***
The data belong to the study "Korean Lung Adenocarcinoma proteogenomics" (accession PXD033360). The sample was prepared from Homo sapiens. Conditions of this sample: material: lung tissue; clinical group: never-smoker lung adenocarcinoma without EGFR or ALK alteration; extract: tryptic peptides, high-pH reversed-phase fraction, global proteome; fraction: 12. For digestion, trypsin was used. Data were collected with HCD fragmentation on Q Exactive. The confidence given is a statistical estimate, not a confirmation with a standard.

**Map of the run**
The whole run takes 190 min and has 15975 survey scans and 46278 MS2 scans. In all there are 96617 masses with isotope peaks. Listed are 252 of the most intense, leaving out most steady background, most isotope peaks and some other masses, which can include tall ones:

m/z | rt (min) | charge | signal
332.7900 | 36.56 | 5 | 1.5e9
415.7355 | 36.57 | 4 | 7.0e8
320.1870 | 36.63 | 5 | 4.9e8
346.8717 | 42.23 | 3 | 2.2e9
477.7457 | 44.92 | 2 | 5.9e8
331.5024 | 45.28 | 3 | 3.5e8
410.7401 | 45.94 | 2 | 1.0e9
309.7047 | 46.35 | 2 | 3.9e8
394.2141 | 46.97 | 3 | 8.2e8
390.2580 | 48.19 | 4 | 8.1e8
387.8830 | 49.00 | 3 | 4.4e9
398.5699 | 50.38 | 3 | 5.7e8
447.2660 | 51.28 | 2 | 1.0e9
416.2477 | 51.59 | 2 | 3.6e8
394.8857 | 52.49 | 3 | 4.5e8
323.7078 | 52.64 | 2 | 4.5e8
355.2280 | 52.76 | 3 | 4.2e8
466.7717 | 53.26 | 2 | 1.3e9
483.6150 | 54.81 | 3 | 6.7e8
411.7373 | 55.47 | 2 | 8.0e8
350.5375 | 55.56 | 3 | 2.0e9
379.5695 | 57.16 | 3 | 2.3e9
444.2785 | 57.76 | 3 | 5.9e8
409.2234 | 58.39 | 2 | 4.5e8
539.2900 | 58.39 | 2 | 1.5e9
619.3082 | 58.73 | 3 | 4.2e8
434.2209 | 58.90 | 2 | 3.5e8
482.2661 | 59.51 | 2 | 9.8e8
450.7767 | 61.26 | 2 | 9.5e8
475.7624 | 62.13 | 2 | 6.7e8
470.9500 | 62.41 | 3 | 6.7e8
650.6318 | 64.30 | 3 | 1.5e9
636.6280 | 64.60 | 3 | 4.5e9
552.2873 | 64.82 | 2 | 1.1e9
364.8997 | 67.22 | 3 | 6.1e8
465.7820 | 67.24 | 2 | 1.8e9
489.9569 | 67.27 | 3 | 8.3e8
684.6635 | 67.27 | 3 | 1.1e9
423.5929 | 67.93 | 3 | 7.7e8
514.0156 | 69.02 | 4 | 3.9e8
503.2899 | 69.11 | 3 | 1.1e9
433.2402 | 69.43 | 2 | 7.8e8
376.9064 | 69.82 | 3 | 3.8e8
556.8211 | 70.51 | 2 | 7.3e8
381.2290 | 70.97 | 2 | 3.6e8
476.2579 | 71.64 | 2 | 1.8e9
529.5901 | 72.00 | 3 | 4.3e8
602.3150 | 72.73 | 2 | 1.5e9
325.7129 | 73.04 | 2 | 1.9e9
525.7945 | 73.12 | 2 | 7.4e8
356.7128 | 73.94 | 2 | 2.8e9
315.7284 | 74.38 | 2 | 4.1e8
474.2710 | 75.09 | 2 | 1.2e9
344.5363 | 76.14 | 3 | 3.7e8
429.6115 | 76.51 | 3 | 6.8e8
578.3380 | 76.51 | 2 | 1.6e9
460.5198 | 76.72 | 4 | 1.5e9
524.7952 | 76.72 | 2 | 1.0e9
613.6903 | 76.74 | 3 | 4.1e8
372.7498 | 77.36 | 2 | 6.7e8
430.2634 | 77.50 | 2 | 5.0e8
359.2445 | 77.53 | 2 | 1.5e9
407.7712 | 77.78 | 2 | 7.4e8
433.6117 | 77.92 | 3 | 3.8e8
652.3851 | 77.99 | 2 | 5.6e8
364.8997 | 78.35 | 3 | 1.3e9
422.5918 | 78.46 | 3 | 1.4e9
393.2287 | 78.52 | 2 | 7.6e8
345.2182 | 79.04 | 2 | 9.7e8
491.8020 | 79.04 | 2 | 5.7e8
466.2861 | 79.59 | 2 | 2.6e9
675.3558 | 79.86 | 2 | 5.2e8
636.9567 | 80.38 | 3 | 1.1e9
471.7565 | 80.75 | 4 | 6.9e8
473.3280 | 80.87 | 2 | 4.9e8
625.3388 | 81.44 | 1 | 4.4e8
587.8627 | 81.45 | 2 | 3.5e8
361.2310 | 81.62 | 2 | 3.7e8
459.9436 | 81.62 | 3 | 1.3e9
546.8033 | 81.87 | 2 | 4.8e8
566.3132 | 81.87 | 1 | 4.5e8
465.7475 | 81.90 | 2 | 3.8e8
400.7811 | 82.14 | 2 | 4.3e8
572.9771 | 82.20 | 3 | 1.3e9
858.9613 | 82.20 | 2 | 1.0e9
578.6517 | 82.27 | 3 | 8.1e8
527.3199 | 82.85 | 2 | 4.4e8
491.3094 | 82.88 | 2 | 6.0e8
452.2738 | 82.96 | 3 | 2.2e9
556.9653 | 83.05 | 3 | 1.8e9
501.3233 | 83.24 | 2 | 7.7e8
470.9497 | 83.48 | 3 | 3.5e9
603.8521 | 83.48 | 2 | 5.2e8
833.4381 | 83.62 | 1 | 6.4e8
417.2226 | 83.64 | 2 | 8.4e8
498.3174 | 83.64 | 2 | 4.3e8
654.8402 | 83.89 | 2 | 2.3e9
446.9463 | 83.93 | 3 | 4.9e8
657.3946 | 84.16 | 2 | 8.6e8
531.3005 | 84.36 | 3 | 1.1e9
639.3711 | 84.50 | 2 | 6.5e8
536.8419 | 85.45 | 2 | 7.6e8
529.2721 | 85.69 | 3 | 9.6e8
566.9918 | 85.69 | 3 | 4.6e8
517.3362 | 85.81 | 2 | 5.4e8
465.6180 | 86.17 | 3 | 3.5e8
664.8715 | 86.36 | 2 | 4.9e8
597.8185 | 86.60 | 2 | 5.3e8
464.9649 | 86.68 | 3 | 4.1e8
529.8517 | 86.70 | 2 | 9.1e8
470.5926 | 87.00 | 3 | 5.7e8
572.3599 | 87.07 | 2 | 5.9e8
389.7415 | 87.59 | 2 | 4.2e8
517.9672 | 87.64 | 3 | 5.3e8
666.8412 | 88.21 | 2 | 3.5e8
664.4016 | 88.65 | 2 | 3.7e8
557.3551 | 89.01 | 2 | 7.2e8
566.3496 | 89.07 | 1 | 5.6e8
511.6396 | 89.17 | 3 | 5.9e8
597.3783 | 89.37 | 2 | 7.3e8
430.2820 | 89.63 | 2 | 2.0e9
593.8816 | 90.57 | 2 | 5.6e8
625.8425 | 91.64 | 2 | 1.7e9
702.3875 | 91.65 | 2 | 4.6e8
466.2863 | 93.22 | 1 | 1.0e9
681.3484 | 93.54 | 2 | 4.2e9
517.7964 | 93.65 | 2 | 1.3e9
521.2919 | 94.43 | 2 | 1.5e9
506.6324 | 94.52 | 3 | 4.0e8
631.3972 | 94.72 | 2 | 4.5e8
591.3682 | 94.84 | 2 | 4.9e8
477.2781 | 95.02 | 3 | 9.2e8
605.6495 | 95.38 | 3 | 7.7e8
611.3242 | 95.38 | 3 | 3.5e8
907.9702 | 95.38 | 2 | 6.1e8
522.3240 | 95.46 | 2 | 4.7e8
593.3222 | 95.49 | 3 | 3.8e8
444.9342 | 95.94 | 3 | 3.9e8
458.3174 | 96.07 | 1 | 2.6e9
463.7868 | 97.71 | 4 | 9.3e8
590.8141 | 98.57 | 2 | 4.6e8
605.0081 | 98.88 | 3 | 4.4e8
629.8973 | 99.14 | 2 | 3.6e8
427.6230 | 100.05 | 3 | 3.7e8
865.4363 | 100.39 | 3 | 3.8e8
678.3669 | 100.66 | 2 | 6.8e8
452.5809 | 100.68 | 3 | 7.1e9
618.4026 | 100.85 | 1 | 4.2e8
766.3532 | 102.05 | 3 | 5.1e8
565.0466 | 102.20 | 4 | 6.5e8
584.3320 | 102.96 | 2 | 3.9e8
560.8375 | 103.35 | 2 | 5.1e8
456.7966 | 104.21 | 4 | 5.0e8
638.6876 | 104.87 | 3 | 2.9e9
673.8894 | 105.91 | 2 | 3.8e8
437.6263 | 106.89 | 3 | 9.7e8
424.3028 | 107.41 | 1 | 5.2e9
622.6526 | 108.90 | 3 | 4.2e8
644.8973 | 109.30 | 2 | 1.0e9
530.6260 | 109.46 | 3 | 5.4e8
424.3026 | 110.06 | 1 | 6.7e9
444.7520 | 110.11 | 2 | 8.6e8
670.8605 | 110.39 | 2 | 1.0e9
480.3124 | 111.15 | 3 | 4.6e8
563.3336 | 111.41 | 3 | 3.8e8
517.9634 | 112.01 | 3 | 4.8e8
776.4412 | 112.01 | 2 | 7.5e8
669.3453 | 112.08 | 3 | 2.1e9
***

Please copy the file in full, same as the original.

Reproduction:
The data belong to the study "Korean Lung Adenocarcinoma proteogenomics" (accession PXD033360). The sample was prepared from Homo sapiens. Conditions of this sample: material: lung tissue; clinical group: never-smoker lung adenocarcinoma without EGFR or ALK alteration; extract: tryptic peptides, high-pH reversed-phase fraction, global proteome; fraction: 12. For digestion, trypsin was used. Data were collected with HCD fragmentation on Q Exactive. The confidence given is a statistical estimate, not a confirmation with a standard.

**Map of the run**
The whole run takes 190 min and has 15975 survey scans and 46278 MS2 scans. In all there are 96617 masses with isotope peaks. Listed are 252 of the most intense, leaving out most steady background, most isotope peaks and some other masses, which can include tall ones:

m/z | rt (min) | charge | signal
332.7900 | 36.56 | 5 | 1.5e9
415.7355 | 36.57 | 4 | 7.0e8
320.1870 | 36.63 | 5 | 4.9e8
346.8717 | 42.23 | 3 | 2.2e9
477.7457 | 44.92 | 2 | 5.9e8
331.5024 | 45.28 | 3 | 3.5e8
410.7401 | 45.94 | 2 | 1.0e9
309.7047 | 46.35 | 2 | 3.9e8
394.2141 | 46.97 | 3 | 8.2e8
390.2580 | 48.19 | 4 | 8.1e8
387.8830 | 49.00 | 3 | 4.4e9
398.5699 | 50.38 | 3 | 5.7e8
447.2660 | 51.28 | 2 | 1.0e9
416.2477 | 51.59 | 2 | 3.6e8
394.8857 | 52.49 | 3 | 4.5e8
323.7078 | 52.64 | 2 | 4.5e8
355.2280 | 52.76 | 3 | 4.2e8
466.7717 | 53.26 | 2 | 1.3e9
483.6150 | 54.81 | 3 | 6.7e8
411.7373 | 55.47 | 2 | 8.0e8
350.5375 | 55.56 | 3 | 2.0e9
379.5695 | 57.16 | 3 | 2.3e9
444.2785 | 57.76 | 3 | 5.9e8
409.2234 | 58.39 | 2 | 4.5e8
539.2900 | 58.39 | 2 | 1.5e9
619.3082 | 58.73 | 3 | 4.2e8
434.2209 | 58.90 | 2 | 3.5e8
482.2661 | 59.51 | 2 | 9.8e8
450.7767 | 61.26 | 2 | 9.5e8
475.7624 | 62.13 | 2 | 6.7e8
470.9500 | 62.41 | 3 | 6.7e8
650.6318 | 64.30 | 3 | 1.5e9
636.6280 | 64.60 | 3 | 4.5e9
552.2873 | 64.82 | 2 | 1.1e9
364.8997 | 67.22 | 3 | 6.1e8
465.7820 | 67.24 | 2 | 1.8e9
489.9569 | 67.27 | 3 | 8.3e8
684.6635 | 67.27 | 3 | 1.1e9
423.5929 | 67.93 | 3 | 7.7e8
514.0156 | 69.02 | 4 | 3.9e8
503.2899 | 69.11 | 3 | 1.1e9
433.2402 | 69.43 | 2 | 7.8e8
376.9064 | 69.82 | 3 | 3.8e8
556.8211 | 70.51 | 2 | 7.3e8
381.2290 | 70.97 | 2 | 3.6e8
476.2579 | 71.64 | 2 | 1.8e9
529.5901 | 72.00 | 3 | 4.3e8
602.3150 | 72.73 | 2 | 1.5e9
325.7129 | 73.04 | 2 | 1.9e9
525.7945 | 73.12 | 2 | 7.4e8
356.7128 | 73.94 | 2 | 2.8e9
315.7284 | 74.38 | 2 | 4.1e8
474.2710 | 75.09 | 2 | 1.2e9
344.5363 | 76.14 | 3 | 3.7e8
429.6115 | 76.51 | 3 | 6.8e8
578.3380 | 76.51 | 2 | 1.6e9
460.5198 | 76.72 | 4 | 1.5e9
524.7952 | 76.72 | 2 | 1.0e9
613.6903 | 76.74 | 3 | 4.1e8
372.7498 | 77.36 | 2 | 6.7e8
430.2634 | 77.50 | 2 | 5.0e8
359.2445 | 77.53 | 2 | 1.5e9
407.7712 | 77.78 | 2 | 7.4e8
433.6117 | 77.92 | 3 | 3.8e8
652.3851 | 77.99 | 2 | 5.6e8
364.8997 | 78.35 | 3 | 1.3e9
422.5918 | 78.46 | 3 | 1.4e9
393.2287 | 78.52 | 2 | 7.6e8
345.2182 | 79.04 | 2 | 9.7e8
491.8020 | 79.04 | 2 | 5.7e8
466.2861 | 79.59 | 2 | 2.6e9
675.3558 | 79.86 | 2 | 5.2e8
636.9567 | 80.38 | 3 | 1.1e9
471.7565 | 80.75 | 4 | 6.9e8
473.3280 | 80.87 | 2 | 4.9e8
625.3388 | 81.44 | 1 | 4.4e8
587.8627 | 81.45 | 2 | 3.5e8
361.2310 | 81.62 | 2 | 3.7e8
459.9436 | 81.62 | 3 | 1.3e9
546.8033 | 81.87 | 2 | 4.8e8
566.3132 | 81.87 | 1 | 4.5e8
465.7475 | 81.90 | 2 | 3.8e8
400.7811 | 82.14 | 2 | 4.3e8
572.9771 | 82.20 | 3 | 1.3e9
858.9613 | 82.20 | 2 | 1.0e9
578.6517 | 82.27 | 3 | 8.1e8
527.3199 | 82.85 | 2 | 4.4e8
491.3094 | 82.88 | 2 | 6.0e8
452.2738 | 82.96 | 3 | 2.2e9
556.9653 | 83.05 | 3 | 1.8e9
501.3233 | 83.24 | 2 | 7.7e8
470.9497 | 83.48 | 3 | 3.5e9
603.8521 | 83.48 | 2 | 5.2e8
833.4381 | 83.62 | 1 | 6.4e8
417.2226 | 83.64 | 2 | 8.4e8
498.3174 | 83.64 | 2 | 4.3e8
654.8402 | 83.89 | 2 | 2.3e9
446.9463 | 83.93 | 3 | 4.9e8
657.3946 | 84.16 | 2 | 8.6e8
531.3005 | 84.36 | 3 | 1.1e9
639.3711 | 84.50 | 2 | 6.5e8
536.8419 | 85.45 | 2 | 7.6e8
529.2721 | 85.69 | 3 | 9.6e8
566.9918 | 85.69 | 3 | 4.6e8
517.3362 | 85.81 | 2 | 5.4e8
465.6180 | 86.17 | 3 | 3.5e8
664.8715 | 86.36 | 2 | 4.9e8
597.8185 | 86.60 | 2 | 5.3e8
464.9649 | 86.68 | 3 | 4.1e8
529.8517 | 86.70 | 2 | 9.1e8
470.5926 | 87.00 | 3 | 5.7e8
572.3599 | 87.07 | 2 | 5.9e8
389.7415 | 87.59 | 2 | 4.2e8
517.9672 | 87.64 | 3 | 5.3e8
666.8412 | 88.21 | 2 | 3.5e8
664.4016 | 88.65 | 2 | 3.7e8
557.3551 | 89.01 | 2 | 7.2e8
566.3496 | 89.07 | 1 | 5.6e8
511.6396 | 89.17 | 3 | 5.9e8
597.3783 | 89.37 | 2 | 7.3e8
430.2820 | 89.63 | 2 | 2.0e9
593.8816 | 90.57 | 2 | 5.6e8
625.8425 | 91.64 | 2 | 1.7e9
702.3875 | 91.65 | 2 | 4.6e8
466.2863 | 93.22 | 1 | 1.0e9
681.3484 | 93.54 | 2 | 4.2e9
517.7964 | 93.65 | 2 | 1.3e9
521.2919 | 94.43 | 2 | 1.5e9
506.6324 | 94.52 | 3 | 4.0e8
631.3972 | 94.72 | 2 | 4.5e8
591.3682 | 94.84 | 2 | 4.9e8
477.2781 | 95.02 | 3 | 9.2e8
605.6495 | 95.38 | 3 | 7.7e8
611.3242 | 95.38 | 3 | 3.5e8
907.9702 | 95.38 | 2 | 6.1e8
522.3240 | 95.46 | 2 | 4.7e8
593.3222 | 95.49 | 3 | 3.8e8
444.9342 | 95.94 | 3 | 3.9e8
458.3174 | 96.07 | 1 | 2.6e9
463.7868 | 97.71 | 4 | 9.3e8
590.8141 | 98.57 | 2 | 4.6e8
605.0081 | 98.88 | 3 | 4.4e8
629.8973 | 99.14 | 2 | 3.6e8
427.6230 | 100.05 | 3 | 3.7e8
865.4363 | 100.39 | 3 | 3.8e8
678.3669 | 100.66 | 2 | 6.8e8
452.5809 | 100.68 | 3 | 7.1e9
618.4026 | 100.85 | 1 | 4.2e8
766.3532 | 102.05 | 3 | 5.1e8
565.0466 | 102.20 | 4 | 6.5e8
584.3320 | 102.96 | 2 | 3.9e8
560.8375 | 103.35 | 2 | 5.1e8
456.7966 | 104.21 | 4 | 5.0e8
638.6876 | 104.87 | 3 | 2.9e9
673.8894 | 105.91 | 2 | 3.8e8
437.6263 | 106.89 | 3 | 9.7e8
424.3028 | 107.41 | 1 | 5.2e9
622.6526 | 108.90 | 3 | 4.2e8
644.8973 | 109.30 | 2 | 1.0e9
530.6260 | 109.46 | 3 | 5.4e8
424.3026 | 110.06 | 1 | 6.7e9
444.7520 | 110.11 | 2 | 8.6e8
670.8605 | 110.39 | 2 | 1.0e9
480.3124 | 111.15 | 3 | 4.6e8
563.3336 | 111.41 | 3 | 3.8e8
517.9634 | 112.01 | 3 | 4.8e8
776.4412 | 112.01 | 2 | 7.5e8
669.3453 | 112.08 | 3 | 2.1e9